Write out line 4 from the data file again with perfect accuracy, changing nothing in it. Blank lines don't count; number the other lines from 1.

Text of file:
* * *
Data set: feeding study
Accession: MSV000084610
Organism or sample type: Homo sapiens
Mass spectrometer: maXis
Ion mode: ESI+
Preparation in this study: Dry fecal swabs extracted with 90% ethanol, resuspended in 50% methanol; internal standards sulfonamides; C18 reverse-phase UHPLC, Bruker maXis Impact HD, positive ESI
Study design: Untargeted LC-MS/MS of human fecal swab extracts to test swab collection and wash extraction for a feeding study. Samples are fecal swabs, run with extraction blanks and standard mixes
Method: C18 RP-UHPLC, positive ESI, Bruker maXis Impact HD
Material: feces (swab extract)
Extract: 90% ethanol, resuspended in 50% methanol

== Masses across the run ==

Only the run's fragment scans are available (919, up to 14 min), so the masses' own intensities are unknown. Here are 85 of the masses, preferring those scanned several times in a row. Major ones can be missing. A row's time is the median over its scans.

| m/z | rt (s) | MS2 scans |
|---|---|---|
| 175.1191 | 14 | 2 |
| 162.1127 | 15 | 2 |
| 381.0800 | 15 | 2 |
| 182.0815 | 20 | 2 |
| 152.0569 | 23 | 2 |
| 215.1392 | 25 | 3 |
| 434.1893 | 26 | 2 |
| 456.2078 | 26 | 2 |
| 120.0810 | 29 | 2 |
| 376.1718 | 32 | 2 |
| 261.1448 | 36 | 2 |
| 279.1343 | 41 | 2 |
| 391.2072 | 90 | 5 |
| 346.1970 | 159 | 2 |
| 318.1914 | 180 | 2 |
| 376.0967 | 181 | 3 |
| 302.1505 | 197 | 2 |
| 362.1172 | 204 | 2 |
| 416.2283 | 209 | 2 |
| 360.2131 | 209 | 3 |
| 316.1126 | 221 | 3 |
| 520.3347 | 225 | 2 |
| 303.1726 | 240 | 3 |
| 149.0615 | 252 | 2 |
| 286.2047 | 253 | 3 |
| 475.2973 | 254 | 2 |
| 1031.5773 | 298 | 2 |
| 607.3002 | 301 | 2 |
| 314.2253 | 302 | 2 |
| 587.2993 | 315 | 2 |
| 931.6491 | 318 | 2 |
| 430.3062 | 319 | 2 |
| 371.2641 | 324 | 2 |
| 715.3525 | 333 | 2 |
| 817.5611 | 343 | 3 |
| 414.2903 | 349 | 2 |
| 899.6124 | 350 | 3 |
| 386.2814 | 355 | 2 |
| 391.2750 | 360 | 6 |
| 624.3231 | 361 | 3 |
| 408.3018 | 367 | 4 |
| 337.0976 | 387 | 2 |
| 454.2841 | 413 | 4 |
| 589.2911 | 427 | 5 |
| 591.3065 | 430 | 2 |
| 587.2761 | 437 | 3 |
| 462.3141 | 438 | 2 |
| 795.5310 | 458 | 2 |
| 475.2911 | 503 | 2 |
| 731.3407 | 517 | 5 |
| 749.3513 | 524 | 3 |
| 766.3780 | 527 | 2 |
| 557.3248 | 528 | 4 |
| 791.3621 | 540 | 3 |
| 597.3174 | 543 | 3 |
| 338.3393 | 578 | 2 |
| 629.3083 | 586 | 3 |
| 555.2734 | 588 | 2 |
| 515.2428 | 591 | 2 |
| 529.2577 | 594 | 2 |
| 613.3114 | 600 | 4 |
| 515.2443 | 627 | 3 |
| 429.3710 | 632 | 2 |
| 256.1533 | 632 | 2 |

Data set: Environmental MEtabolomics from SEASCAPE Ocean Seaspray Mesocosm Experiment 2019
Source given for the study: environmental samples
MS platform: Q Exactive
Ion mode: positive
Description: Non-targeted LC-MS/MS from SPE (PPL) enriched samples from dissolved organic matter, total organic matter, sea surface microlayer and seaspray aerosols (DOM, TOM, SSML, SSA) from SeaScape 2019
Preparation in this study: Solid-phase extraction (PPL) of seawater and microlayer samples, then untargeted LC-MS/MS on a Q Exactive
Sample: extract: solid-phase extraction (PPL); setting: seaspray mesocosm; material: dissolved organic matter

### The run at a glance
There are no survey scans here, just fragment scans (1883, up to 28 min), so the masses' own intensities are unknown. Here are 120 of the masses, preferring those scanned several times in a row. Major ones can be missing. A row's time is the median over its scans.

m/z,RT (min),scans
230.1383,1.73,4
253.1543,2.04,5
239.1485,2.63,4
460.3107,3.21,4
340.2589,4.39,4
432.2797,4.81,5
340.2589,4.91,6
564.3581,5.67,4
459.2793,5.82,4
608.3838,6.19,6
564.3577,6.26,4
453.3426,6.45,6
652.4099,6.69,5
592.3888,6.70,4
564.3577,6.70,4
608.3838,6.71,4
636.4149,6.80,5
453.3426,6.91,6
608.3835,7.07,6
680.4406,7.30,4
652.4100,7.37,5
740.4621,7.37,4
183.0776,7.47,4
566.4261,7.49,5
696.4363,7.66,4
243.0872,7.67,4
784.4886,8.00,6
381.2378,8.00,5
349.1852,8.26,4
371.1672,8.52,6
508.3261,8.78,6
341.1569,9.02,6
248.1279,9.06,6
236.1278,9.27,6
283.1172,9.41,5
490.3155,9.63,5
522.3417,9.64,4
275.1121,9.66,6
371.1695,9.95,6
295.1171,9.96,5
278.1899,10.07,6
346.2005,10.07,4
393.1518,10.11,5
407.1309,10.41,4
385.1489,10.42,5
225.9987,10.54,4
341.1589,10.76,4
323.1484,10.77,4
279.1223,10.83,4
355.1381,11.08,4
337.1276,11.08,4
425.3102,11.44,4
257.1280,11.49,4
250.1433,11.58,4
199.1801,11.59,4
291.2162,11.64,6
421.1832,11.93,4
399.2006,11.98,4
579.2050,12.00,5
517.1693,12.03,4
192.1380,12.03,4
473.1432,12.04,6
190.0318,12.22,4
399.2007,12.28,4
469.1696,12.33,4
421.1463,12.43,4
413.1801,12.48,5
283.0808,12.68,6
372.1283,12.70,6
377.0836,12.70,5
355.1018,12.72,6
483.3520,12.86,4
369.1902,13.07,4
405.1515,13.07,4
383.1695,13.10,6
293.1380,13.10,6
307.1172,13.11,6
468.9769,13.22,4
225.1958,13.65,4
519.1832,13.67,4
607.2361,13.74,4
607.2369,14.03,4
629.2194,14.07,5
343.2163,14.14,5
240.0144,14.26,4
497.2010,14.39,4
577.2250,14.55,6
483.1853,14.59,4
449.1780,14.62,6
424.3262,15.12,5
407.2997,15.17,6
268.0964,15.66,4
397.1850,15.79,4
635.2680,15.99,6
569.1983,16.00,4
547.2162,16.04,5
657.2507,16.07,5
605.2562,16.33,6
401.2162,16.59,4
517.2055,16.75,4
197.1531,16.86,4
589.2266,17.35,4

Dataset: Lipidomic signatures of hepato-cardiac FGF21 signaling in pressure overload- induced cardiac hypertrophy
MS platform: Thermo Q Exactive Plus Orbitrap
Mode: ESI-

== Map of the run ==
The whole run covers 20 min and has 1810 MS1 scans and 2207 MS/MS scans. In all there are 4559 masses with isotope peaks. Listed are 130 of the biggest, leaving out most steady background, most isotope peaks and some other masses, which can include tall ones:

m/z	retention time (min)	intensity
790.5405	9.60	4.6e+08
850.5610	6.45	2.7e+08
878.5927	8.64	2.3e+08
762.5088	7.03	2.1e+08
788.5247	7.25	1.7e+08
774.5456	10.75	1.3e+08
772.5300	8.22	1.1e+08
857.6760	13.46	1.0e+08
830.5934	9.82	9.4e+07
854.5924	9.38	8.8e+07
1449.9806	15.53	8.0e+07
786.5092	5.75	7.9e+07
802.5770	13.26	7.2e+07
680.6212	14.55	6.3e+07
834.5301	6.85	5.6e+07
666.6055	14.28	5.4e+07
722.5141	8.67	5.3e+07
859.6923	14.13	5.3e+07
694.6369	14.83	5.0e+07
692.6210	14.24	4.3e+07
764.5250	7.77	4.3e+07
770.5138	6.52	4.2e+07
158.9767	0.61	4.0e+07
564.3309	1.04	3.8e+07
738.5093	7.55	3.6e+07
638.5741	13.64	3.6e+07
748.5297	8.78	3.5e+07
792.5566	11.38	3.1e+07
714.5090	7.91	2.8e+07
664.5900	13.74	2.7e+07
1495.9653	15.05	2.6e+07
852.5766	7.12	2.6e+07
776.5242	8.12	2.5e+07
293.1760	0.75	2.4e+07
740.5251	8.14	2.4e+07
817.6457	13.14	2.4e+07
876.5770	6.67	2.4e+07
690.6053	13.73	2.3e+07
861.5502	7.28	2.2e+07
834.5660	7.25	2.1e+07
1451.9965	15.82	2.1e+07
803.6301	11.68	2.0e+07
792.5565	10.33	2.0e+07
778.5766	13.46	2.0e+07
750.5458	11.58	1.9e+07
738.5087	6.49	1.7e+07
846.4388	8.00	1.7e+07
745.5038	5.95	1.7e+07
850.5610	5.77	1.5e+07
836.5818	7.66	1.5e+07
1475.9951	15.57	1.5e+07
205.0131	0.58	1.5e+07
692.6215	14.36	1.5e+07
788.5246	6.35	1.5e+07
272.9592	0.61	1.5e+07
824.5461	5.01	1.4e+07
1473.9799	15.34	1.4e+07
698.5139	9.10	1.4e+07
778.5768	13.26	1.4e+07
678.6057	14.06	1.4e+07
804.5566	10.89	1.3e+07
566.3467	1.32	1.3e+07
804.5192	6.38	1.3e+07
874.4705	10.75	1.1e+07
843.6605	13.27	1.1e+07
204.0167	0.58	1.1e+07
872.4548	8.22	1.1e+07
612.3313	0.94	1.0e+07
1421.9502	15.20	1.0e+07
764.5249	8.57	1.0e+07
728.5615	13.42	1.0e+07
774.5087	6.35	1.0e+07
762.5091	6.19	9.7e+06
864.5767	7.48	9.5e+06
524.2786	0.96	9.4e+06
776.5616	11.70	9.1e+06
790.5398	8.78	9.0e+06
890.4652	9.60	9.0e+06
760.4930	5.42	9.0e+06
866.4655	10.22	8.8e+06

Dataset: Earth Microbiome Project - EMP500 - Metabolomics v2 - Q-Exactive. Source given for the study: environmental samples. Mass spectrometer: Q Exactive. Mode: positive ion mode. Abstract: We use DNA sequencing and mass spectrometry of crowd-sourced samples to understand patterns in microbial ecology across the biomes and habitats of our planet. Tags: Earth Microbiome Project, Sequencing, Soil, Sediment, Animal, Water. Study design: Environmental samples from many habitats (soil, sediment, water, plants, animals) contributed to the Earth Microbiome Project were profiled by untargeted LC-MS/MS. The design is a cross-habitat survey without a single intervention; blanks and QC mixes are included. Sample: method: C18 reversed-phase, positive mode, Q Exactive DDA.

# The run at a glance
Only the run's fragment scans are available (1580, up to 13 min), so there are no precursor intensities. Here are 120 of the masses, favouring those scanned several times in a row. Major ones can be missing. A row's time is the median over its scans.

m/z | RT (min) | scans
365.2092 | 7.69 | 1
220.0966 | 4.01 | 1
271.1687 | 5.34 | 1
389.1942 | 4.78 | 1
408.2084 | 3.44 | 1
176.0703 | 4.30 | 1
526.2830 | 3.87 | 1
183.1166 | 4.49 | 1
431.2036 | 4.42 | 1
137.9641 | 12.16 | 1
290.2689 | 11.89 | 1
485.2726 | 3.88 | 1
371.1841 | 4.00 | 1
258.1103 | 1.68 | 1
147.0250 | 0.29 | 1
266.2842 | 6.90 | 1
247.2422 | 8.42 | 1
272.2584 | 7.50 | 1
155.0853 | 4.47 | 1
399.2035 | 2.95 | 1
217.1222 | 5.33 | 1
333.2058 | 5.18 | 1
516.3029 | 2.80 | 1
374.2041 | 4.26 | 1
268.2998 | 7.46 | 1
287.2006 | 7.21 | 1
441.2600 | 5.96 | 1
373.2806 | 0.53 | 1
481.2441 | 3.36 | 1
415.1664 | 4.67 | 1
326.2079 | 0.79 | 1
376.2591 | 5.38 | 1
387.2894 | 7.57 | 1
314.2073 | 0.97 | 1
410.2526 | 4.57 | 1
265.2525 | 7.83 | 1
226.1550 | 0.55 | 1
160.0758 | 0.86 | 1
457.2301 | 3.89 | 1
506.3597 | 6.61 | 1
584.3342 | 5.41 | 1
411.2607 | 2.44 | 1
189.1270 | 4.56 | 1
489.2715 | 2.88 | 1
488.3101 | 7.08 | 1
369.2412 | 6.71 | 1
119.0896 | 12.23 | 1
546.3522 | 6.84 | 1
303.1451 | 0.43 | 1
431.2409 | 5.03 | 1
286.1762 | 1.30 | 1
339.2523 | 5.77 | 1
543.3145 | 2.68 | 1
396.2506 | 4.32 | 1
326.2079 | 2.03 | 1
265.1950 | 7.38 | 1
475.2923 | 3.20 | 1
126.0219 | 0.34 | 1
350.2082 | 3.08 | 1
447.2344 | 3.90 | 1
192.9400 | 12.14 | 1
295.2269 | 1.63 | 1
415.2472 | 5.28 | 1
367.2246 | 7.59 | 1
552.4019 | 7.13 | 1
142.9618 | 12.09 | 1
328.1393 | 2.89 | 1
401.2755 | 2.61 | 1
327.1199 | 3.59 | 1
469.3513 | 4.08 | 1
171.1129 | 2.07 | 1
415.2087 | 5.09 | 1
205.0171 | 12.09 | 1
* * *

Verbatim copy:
Mass spectrometer: maXis